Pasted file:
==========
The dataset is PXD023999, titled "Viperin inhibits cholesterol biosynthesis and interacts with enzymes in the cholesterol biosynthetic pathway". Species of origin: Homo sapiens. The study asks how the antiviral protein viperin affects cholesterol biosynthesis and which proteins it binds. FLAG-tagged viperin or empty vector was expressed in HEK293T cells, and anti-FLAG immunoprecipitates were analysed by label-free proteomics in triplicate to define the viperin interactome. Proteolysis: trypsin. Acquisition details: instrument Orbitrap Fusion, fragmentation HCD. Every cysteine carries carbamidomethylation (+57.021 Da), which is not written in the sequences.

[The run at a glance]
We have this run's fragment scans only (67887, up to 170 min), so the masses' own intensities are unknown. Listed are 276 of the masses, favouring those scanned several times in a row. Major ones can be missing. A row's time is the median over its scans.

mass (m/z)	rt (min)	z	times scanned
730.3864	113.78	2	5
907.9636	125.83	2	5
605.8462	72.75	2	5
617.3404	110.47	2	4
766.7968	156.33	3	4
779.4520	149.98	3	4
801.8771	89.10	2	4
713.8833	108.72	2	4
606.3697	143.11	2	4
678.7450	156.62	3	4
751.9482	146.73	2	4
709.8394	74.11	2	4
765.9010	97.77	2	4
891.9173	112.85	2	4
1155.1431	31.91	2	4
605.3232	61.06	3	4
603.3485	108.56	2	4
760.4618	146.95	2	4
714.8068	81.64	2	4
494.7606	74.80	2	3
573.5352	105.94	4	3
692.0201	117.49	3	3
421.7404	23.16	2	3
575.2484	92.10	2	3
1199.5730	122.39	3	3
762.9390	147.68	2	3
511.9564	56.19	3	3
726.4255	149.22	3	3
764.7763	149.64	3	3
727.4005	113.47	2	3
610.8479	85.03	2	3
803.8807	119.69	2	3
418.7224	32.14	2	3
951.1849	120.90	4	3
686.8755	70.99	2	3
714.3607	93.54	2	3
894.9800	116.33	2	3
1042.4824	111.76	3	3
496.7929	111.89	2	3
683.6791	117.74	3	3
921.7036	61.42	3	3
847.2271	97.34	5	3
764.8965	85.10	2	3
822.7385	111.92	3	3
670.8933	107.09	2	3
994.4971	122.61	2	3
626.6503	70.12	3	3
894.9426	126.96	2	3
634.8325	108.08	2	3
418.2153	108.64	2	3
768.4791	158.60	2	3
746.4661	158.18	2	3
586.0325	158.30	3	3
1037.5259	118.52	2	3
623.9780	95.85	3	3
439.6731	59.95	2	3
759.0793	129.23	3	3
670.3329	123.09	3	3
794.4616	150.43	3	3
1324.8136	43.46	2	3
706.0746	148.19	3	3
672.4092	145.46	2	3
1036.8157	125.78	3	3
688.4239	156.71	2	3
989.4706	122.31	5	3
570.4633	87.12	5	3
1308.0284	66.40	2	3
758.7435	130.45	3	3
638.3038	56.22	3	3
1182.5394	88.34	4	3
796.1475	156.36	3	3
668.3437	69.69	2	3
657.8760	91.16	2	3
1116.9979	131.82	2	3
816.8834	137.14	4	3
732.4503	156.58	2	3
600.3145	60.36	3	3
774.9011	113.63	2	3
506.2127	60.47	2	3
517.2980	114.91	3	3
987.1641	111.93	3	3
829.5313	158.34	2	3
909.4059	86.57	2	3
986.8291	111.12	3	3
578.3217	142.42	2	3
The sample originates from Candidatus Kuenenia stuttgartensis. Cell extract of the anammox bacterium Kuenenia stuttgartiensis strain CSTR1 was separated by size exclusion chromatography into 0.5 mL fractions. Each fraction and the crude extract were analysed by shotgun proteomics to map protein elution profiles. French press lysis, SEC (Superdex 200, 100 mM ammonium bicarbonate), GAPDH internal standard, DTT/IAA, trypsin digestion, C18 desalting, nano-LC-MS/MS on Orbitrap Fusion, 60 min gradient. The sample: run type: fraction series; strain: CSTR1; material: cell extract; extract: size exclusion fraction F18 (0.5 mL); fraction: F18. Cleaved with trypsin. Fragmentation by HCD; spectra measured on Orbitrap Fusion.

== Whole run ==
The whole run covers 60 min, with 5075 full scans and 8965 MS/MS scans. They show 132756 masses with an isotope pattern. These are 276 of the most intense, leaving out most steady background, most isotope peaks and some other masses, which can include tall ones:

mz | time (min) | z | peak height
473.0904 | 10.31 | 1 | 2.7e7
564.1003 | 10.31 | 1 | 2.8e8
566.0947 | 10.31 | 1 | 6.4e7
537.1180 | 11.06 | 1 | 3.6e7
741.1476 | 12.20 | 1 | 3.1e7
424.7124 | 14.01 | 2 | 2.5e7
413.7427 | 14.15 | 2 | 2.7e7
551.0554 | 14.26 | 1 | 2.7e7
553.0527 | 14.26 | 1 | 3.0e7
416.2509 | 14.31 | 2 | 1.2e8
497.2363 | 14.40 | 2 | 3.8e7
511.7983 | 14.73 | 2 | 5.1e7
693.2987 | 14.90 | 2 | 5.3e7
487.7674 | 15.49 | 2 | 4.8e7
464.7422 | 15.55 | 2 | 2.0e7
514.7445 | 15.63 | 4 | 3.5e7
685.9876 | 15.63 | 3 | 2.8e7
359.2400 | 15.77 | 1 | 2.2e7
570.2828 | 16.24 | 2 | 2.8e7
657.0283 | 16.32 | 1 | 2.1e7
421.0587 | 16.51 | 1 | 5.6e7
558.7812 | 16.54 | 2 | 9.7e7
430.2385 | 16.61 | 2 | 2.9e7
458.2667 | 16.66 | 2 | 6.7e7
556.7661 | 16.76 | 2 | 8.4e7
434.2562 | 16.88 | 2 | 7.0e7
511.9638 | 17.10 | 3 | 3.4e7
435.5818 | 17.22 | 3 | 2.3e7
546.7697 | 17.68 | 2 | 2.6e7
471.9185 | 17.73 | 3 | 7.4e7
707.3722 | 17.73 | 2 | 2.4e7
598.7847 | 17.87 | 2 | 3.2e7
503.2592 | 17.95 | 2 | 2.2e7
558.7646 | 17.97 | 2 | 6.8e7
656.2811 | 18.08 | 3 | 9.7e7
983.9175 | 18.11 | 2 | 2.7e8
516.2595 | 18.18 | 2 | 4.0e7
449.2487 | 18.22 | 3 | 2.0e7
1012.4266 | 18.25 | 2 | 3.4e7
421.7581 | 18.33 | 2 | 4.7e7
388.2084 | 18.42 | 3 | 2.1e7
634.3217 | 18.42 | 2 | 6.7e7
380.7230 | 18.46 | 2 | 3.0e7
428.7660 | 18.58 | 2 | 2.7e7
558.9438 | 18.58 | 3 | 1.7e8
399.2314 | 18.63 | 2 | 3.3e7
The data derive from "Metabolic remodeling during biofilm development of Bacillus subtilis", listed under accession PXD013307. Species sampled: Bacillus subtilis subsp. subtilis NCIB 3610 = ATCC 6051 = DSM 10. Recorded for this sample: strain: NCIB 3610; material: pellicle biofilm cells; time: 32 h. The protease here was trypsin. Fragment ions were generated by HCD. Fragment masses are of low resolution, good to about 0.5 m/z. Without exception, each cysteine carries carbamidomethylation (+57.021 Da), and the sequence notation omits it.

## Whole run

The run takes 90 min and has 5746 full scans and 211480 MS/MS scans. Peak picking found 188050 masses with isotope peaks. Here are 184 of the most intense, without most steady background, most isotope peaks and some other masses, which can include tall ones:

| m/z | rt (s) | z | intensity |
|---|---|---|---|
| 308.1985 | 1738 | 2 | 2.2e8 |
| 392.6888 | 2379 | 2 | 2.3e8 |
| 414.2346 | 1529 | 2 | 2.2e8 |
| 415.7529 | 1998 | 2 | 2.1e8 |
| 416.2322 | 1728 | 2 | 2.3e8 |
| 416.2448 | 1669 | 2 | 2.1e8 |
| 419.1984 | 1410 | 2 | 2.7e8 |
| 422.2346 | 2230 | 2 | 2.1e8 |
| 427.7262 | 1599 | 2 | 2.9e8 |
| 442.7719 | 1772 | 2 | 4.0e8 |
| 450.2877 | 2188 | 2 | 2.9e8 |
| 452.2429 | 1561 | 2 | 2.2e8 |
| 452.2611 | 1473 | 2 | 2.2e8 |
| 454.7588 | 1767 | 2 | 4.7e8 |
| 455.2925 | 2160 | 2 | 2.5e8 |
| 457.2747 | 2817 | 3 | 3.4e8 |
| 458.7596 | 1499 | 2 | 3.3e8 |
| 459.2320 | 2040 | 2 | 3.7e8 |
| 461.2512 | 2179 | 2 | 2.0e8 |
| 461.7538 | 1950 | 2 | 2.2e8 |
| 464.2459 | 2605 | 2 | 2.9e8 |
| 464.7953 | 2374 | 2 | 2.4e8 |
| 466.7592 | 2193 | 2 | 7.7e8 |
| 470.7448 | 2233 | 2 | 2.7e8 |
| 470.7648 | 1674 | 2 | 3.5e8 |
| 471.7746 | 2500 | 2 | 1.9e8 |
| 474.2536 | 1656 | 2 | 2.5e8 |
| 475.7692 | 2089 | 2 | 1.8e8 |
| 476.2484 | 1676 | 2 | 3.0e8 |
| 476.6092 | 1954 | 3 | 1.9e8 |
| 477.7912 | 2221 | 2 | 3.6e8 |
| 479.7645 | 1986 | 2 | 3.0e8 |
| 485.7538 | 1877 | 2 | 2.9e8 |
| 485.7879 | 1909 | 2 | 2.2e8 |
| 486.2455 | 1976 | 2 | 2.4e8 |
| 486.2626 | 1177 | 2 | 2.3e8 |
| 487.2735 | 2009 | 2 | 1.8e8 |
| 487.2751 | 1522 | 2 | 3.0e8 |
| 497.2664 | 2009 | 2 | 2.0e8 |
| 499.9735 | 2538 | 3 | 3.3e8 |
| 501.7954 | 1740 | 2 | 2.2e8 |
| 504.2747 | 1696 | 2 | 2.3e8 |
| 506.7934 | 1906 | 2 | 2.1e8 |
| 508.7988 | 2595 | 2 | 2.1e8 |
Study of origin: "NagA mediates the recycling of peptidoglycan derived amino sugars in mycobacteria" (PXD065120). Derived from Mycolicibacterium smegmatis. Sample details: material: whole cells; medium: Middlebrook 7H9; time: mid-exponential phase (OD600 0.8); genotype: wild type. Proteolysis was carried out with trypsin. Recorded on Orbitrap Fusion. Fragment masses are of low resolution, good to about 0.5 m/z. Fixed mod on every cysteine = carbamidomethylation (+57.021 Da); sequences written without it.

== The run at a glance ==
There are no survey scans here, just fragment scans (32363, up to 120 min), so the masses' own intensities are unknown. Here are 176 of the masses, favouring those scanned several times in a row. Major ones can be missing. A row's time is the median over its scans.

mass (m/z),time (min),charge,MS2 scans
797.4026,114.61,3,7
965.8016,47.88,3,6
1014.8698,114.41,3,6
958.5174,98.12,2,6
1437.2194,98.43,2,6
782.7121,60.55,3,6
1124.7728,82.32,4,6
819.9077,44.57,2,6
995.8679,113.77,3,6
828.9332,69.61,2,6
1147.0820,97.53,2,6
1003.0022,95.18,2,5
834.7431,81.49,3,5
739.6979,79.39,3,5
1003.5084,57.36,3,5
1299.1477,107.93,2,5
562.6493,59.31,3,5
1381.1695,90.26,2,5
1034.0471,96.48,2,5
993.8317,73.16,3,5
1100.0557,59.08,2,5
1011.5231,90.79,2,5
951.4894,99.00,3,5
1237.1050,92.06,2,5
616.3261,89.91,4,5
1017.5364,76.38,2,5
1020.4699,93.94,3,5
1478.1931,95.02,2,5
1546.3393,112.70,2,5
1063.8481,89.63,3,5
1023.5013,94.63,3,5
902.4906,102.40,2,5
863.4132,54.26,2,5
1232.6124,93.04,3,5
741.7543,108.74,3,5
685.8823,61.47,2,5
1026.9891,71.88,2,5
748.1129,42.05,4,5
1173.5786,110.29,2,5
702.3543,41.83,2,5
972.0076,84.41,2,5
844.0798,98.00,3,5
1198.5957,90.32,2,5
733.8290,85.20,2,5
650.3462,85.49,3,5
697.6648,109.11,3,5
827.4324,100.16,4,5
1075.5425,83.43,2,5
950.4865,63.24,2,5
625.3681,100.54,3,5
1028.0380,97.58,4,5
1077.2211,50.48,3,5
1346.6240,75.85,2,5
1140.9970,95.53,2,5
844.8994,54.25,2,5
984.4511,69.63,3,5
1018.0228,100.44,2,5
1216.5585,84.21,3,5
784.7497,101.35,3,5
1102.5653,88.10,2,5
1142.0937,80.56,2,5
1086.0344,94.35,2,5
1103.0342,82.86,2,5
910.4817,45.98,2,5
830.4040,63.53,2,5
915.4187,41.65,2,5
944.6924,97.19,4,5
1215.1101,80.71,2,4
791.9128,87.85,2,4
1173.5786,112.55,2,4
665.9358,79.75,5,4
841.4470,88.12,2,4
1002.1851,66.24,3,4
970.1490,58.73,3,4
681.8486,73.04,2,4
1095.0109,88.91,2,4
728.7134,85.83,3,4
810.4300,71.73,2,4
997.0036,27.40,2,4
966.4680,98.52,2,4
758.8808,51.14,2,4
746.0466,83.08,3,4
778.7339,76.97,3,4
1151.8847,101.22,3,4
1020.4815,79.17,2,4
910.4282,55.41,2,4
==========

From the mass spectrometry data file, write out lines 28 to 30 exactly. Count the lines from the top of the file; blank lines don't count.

575.2484	92.10	2	3
1199.5730	122.39	3	3
762.9390	147.68	2	3